Libyan Iron Deposit
Sunday, March 27, 2011 4:26:23 PM
The Wadi ash Shati iron-ore deposit, somewhere in the desert north of Sabha, ca. 500 km south of the Mediterranean coast, is one of the largest iron deposits in the world. Some years ago it was estimated to contain 1,600 million tons of oolitic hematite, limonite, chamosite, and siderite with a grade range of 30%–48% iron. The deposit was discovered In 1943. Because of the distances and technical problems involved, profitable exploitation of the deposit would depend on the construction of a proposed railroad to the coast. Development of the deposits would allow Libya self-sufficiency in iron and steel. Around 2008 an 800 km long railway was actually proposed from Sabha to the port of Misurata for iron ore transport (to be build by China). Libya had decided to resume iron ore production in 2010, but I am not quite sure how far they got with their plans, and what will happen in the future.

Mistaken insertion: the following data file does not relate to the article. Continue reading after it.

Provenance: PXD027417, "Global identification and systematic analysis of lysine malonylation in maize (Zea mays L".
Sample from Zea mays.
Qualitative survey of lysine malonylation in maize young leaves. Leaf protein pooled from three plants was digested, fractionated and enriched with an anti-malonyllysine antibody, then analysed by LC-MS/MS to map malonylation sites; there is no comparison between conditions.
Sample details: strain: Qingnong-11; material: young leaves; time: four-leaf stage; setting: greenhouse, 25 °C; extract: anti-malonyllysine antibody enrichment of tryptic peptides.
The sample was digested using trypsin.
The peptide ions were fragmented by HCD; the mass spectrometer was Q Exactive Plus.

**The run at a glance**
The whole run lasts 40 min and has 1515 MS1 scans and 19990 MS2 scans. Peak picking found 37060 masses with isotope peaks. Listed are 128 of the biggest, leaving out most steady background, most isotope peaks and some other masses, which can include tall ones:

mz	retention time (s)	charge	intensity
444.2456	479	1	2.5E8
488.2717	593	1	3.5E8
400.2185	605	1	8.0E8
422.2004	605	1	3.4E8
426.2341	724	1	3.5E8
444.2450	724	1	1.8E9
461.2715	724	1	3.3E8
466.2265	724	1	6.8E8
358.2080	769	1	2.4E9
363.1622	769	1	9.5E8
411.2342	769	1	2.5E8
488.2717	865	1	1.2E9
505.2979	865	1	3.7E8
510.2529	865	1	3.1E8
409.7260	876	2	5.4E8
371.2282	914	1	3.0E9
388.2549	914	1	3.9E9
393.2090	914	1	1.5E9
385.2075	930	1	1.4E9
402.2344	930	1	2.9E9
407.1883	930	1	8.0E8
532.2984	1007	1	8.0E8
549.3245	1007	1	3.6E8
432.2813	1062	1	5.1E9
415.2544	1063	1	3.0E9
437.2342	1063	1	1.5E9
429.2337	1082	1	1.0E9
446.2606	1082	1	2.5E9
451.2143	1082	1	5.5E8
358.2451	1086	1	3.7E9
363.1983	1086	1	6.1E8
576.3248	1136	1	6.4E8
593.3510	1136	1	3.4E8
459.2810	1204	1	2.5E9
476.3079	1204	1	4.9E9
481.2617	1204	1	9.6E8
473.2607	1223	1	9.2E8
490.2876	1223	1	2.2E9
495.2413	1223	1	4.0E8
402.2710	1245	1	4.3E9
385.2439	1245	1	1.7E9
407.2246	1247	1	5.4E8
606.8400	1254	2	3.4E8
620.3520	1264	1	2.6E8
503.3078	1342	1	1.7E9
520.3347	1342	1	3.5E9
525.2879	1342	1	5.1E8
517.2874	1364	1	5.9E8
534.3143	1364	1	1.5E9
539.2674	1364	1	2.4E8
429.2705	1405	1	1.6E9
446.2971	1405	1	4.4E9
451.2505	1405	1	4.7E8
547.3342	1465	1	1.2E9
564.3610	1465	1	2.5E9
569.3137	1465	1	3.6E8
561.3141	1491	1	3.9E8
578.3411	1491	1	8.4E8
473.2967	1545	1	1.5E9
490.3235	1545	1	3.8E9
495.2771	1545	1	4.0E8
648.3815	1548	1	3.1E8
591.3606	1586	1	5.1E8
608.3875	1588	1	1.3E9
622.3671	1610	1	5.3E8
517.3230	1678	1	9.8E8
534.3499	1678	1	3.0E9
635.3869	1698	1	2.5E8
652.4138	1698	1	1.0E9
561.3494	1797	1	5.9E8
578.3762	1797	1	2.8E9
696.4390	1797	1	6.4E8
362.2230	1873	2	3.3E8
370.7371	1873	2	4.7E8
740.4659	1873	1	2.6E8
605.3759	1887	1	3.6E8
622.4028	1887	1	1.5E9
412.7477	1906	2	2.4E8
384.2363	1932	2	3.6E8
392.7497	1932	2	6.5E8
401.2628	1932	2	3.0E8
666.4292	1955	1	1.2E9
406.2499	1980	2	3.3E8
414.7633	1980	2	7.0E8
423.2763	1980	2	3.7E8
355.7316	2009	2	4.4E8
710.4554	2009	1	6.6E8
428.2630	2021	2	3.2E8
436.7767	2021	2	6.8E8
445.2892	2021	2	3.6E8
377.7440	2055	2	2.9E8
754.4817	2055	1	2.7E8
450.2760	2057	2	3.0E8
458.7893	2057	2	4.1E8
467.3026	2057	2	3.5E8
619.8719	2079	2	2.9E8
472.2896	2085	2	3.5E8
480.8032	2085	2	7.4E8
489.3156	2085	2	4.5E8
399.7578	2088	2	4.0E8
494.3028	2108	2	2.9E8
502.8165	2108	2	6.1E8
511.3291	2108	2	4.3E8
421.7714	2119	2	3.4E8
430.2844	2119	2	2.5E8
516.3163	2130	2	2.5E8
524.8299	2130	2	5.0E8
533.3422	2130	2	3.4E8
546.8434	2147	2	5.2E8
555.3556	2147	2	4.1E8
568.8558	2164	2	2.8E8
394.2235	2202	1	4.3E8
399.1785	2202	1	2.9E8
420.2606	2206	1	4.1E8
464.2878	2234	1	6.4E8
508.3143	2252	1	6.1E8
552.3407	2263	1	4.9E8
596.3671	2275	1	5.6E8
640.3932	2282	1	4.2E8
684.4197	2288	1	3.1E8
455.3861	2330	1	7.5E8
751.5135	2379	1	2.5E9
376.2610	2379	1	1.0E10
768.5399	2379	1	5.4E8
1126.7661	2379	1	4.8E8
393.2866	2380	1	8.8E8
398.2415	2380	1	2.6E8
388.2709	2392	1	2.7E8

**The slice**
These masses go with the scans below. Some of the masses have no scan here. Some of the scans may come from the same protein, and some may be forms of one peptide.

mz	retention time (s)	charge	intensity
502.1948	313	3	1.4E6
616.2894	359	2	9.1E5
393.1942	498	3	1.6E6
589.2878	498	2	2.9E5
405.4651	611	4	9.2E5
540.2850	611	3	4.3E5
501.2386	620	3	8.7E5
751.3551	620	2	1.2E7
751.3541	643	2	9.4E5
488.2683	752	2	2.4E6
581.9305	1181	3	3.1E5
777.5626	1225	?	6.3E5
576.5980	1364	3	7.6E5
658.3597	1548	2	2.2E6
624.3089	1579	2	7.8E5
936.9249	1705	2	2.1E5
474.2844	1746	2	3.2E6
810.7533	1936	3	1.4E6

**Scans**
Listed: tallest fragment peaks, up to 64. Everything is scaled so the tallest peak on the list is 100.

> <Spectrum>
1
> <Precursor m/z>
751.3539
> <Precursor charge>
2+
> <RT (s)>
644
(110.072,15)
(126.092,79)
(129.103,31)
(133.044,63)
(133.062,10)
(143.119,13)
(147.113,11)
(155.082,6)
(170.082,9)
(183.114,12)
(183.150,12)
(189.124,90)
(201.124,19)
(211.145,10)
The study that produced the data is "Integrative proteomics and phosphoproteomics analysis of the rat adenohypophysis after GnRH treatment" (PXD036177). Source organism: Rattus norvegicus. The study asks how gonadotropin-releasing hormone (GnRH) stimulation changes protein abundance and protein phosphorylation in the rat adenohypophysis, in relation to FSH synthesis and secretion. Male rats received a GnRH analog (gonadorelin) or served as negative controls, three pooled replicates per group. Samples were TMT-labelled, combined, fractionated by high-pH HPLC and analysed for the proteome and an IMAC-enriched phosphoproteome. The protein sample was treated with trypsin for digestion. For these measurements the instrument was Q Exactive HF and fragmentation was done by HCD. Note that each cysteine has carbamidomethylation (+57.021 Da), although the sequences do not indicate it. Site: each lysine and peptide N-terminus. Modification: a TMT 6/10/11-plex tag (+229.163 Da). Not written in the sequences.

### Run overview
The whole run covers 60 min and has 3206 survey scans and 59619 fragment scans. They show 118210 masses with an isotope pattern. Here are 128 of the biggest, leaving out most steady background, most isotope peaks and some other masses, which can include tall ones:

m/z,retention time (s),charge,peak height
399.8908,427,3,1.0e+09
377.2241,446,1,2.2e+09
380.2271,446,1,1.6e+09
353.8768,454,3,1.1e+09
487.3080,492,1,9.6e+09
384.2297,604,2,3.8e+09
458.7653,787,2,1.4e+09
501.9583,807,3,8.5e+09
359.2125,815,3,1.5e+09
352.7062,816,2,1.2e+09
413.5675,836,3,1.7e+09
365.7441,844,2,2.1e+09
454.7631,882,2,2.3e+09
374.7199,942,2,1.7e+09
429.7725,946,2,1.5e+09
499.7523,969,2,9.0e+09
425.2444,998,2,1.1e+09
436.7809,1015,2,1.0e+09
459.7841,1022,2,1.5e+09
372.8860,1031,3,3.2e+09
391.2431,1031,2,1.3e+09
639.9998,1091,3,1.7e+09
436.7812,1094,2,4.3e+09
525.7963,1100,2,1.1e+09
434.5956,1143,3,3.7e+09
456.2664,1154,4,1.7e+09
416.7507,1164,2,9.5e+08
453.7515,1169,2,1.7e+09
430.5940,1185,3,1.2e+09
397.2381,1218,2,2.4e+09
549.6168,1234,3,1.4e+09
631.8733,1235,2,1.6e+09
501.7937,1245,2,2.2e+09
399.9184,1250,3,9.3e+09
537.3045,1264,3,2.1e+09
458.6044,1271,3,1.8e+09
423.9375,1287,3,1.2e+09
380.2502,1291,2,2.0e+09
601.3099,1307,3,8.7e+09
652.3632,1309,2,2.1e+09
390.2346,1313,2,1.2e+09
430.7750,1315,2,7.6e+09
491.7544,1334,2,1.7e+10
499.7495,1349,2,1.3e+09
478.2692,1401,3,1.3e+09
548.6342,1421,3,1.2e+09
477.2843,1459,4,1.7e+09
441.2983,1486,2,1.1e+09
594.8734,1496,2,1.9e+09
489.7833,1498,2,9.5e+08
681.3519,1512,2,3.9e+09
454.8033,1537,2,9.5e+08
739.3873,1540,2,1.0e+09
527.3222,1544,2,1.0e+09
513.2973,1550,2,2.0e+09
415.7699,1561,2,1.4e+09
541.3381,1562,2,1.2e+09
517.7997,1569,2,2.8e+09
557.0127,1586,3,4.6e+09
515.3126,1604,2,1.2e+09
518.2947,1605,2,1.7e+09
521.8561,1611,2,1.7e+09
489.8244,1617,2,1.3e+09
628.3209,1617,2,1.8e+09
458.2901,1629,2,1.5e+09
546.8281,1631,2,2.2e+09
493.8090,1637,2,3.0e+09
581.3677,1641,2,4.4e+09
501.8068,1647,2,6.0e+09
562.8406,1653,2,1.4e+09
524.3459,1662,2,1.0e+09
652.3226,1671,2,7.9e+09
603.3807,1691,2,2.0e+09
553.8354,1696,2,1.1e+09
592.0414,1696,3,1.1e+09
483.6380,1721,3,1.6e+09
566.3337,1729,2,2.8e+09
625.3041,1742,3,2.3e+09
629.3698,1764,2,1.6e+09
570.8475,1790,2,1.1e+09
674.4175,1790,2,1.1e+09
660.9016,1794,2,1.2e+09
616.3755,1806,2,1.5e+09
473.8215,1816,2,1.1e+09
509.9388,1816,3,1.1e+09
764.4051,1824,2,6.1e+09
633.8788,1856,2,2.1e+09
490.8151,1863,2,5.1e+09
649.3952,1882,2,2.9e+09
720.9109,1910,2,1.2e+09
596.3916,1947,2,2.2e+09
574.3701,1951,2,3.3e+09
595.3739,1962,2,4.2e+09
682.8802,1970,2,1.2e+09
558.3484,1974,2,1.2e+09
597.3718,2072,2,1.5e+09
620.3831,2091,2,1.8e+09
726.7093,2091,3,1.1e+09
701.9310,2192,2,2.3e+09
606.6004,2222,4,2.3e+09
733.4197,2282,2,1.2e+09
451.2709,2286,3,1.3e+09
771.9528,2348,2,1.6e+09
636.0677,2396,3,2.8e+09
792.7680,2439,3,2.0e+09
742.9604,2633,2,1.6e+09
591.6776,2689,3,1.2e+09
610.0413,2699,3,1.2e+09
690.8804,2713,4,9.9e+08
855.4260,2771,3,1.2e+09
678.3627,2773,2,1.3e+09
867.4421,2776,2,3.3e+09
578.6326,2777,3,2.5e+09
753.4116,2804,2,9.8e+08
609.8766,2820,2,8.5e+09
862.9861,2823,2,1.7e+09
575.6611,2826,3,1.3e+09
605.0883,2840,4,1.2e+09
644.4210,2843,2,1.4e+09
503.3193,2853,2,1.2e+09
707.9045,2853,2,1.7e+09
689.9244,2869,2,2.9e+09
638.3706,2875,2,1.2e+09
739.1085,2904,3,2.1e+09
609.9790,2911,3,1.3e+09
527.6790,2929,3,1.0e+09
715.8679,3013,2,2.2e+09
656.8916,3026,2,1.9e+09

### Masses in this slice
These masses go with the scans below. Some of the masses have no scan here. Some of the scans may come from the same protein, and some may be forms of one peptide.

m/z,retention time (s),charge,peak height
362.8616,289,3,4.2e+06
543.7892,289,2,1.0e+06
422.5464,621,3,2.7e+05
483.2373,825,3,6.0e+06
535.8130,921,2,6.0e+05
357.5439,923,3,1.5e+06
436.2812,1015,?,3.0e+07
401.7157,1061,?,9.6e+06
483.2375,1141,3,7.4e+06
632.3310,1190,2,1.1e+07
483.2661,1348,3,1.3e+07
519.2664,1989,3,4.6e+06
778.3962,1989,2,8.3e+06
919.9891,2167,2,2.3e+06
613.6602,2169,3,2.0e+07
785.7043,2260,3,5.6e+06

The deposit is suitable for open pit exploitation distributed over an area of 80 km2, and have a maximium thickness of 90 m. The deposit occurs within a Late Devonian formation exposed in the upper part of an essentially continuous Palaeozoic detrital succession.
To produce steel you need not only iron ore, but also large quantities of coal. Steel works are therefor often situated where you have both iron and coal mines. Lack of local coal and the the long transport route to the Mediterranean coast may therefore be a serious obstacle for any economic profitable exploration of this Libyan iron deposit.